Drama and Prophecy: The J. P. Clark Paradigm

  • B Benedict
  • C Odi


The utilitarian aesthetic of drama cannot be disputed particularly in Africa as it has since held sway and decked itself out from the genesis of the literary drama of the continent. This is because most African dramatists across the boundaries of critical currents have used drama to treat one social issue or the other. This approach to dramatic creativity is an appropriation of drama as a veritable weapon of social reconstruction. No doubt it is a methodological product of the Marxist aesthetics which is home to theatre of Ideology, commitment and radicalism. J. P. Clark is one dramatist of the first generation of playwrights in Africa whose works were widely read and given scholarly attention. Critics have branded him and his contemporaries like Wole Soyinka as dramatists who are at home in the poetics of metaphysical animism or animist metaphysics. Their works come under severe attack from the critics of Marxist persuasion as lacking ideology, commitment and interprets history as static. With the creation of The Wives’ Revolt an opportunity has been created to look at his new dramatic work from another critical angle. Thus, this paper examines the appropriation of drama for prediction and prophesies using J. P. Clark’s The wives’ revolt as a reference. The paper is divided into three sections. The first section deals with an exploration of the subject of prophecy. We devote the second section to examining drama and prediction or prophesy as dramatized and portrayed in The wives’ revolt. The third and final section is the conclusion of the literary investigation which holds that J .P. Clark has used the medium of drama to predict or prophesy socioeconomic and political events in Nigeria’s Niger Delta region.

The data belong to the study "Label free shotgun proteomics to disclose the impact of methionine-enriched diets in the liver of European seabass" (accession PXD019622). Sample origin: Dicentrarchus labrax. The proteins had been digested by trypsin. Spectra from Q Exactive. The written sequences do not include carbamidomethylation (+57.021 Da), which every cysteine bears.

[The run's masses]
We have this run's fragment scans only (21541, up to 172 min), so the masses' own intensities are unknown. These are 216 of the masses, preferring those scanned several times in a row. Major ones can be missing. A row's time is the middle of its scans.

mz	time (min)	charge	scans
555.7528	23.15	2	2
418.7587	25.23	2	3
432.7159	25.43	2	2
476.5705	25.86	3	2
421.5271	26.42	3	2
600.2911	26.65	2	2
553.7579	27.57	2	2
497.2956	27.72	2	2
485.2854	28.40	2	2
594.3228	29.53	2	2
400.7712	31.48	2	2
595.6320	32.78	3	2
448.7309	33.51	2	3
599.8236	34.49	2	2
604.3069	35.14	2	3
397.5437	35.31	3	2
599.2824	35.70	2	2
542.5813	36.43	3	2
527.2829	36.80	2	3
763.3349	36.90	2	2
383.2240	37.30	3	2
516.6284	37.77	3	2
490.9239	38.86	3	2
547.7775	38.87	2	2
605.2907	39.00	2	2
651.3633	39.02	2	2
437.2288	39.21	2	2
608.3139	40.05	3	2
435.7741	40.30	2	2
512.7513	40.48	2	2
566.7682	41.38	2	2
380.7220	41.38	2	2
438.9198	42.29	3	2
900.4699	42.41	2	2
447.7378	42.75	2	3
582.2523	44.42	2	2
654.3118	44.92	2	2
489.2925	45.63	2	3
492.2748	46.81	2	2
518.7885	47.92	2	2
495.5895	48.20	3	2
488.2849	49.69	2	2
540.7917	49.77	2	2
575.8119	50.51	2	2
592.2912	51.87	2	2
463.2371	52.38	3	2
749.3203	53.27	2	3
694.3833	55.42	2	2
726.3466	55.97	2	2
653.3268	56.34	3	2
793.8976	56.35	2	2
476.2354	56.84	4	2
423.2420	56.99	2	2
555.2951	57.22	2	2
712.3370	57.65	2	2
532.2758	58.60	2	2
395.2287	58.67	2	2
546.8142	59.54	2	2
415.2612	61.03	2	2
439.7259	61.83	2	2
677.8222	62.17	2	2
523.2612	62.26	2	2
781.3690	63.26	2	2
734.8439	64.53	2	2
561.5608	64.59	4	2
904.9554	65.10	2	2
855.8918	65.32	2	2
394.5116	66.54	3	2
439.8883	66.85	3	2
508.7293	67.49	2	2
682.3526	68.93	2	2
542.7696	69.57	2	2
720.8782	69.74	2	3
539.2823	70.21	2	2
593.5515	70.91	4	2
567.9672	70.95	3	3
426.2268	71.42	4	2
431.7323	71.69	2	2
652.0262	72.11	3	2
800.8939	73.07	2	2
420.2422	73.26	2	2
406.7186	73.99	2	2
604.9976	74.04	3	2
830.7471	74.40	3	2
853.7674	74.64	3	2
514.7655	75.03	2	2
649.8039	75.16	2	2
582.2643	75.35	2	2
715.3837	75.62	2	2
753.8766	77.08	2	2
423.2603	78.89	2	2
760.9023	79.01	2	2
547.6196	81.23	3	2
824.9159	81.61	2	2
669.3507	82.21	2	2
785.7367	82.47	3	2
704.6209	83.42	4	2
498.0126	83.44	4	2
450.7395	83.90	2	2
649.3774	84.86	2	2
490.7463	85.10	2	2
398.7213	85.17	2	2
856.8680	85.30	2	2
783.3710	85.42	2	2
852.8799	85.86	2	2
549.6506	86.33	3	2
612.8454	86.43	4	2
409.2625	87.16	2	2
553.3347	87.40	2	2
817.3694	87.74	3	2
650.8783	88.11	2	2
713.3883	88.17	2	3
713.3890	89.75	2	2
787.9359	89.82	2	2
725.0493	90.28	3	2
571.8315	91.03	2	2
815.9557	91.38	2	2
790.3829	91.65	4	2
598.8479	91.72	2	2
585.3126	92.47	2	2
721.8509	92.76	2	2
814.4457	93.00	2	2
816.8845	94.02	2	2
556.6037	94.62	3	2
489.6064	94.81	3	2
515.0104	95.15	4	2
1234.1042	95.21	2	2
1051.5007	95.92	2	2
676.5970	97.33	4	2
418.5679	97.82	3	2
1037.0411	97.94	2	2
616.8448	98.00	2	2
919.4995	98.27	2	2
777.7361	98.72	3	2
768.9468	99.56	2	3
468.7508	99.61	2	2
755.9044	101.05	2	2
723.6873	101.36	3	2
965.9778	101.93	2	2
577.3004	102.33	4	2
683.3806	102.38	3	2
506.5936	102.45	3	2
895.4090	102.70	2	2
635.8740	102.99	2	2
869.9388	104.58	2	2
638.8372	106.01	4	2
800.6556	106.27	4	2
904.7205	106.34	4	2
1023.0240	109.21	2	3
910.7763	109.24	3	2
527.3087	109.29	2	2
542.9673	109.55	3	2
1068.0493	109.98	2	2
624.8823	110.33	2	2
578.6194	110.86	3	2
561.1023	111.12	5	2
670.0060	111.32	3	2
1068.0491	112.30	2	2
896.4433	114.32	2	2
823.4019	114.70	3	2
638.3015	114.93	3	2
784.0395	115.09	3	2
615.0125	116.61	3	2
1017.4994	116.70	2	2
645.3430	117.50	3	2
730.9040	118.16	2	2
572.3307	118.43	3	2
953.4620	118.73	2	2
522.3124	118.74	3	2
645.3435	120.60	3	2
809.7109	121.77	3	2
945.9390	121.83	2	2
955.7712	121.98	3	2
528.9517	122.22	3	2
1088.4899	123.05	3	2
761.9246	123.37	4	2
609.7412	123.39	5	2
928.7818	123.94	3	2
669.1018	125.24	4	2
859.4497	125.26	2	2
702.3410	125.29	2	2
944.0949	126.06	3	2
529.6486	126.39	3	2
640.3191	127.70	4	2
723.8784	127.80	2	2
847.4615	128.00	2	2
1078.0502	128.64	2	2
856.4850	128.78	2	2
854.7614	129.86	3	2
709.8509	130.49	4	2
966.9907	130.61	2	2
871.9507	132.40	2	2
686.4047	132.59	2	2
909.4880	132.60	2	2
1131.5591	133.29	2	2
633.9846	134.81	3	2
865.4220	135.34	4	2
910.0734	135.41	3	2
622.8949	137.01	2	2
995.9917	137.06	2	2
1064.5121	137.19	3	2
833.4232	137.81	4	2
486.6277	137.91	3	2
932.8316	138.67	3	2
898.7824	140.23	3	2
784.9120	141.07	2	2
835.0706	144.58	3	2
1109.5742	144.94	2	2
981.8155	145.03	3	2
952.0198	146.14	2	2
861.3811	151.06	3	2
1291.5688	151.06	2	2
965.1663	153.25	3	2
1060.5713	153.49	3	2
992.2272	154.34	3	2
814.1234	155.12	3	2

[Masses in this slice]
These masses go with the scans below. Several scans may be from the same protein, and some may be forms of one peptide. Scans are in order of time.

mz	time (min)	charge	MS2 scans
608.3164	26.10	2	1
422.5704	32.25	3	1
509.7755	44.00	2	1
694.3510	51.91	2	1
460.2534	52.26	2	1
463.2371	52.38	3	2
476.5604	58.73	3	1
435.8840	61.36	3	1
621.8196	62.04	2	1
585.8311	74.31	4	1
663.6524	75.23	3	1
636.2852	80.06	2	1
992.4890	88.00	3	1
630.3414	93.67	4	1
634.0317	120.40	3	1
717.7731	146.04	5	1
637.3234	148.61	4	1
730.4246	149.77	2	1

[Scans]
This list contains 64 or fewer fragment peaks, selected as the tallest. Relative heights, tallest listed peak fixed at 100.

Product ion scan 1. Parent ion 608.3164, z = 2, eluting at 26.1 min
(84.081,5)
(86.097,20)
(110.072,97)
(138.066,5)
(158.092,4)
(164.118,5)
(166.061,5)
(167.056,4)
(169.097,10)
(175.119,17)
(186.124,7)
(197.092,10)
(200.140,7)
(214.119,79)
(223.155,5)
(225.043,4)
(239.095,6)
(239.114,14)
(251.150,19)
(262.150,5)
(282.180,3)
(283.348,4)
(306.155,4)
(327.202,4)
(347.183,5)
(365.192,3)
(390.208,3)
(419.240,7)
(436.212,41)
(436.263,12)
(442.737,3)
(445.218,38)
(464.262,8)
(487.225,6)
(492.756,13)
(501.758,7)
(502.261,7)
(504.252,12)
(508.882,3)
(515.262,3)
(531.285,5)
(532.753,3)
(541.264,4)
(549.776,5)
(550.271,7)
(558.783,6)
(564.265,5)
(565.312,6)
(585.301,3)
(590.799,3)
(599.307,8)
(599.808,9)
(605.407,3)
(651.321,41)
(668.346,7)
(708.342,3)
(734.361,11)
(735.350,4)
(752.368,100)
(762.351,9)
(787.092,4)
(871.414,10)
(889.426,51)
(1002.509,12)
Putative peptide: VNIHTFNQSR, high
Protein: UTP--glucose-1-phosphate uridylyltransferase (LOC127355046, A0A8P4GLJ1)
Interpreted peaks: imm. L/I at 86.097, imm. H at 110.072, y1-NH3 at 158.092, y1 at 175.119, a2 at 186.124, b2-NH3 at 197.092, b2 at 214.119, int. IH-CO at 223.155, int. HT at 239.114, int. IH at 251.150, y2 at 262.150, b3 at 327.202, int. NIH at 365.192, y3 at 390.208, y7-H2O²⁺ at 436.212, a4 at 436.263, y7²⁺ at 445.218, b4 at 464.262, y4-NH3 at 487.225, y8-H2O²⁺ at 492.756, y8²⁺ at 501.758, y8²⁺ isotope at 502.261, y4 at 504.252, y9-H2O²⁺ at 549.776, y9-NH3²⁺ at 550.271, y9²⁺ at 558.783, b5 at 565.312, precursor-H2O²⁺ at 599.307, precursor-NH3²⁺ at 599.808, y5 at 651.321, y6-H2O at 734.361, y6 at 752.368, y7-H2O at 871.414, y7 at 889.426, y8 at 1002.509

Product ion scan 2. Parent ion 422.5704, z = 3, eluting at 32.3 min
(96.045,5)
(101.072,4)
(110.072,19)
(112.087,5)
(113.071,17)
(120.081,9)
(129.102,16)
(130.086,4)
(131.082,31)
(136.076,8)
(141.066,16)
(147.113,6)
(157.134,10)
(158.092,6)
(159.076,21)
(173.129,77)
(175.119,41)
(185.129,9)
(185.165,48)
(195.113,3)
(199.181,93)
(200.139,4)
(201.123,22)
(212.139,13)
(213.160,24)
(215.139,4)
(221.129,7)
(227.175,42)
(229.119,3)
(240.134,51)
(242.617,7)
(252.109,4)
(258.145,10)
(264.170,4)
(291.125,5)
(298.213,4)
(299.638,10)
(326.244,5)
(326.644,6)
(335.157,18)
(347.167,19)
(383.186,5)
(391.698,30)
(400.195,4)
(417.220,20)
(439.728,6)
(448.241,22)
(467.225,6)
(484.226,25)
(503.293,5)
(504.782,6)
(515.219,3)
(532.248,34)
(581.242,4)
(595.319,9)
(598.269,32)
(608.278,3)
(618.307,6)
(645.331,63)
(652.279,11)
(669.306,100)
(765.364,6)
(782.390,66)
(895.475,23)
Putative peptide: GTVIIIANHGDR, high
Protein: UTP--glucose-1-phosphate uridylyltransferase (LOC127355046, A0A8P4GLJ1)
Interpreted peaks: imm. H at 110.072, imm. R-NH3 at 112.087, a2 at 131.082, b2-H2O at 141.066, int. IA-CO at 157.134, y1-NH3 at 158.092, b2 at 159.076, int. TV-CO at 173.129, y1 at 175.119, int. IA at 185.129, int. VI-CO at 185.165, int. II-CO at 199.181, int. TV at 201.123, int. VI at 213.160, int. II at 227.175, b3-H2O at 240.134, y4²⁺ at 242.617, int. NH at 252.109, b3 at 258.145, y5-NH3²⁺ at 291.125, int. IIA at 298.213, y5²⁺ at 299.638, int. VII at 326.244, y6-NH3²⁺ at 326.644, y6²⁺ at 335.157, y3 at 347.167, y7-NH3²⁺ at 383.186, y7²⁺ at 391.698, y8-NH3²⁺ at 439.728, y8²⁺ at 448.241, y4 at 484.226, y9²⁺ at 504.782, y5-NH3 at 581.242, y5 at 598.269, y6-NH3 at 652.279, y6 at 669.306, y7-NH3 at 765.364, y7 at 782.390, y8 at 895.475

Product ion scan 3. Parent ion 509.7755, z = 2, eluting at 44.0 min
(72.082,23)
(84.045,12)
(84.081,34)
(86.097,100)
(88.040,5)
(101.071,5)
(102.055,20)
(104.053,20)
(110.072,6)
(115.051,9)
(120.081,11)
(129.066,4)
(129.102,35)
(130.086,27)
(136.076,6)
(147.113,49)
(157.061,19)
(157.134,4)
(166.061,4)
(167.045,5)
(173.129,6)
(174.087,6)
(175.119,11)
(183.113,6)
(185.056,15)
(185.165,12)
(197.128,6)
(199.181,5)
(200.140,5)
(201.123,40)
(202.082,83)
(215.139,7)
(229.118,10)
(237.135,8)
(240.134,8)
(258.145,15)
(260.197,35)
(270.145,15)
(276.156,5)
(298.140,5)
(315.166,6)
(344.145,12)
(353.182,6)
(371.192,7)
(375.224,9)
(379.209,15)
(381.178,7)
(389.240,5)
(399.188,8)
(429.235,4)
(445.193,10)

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eISSN: 1595-1413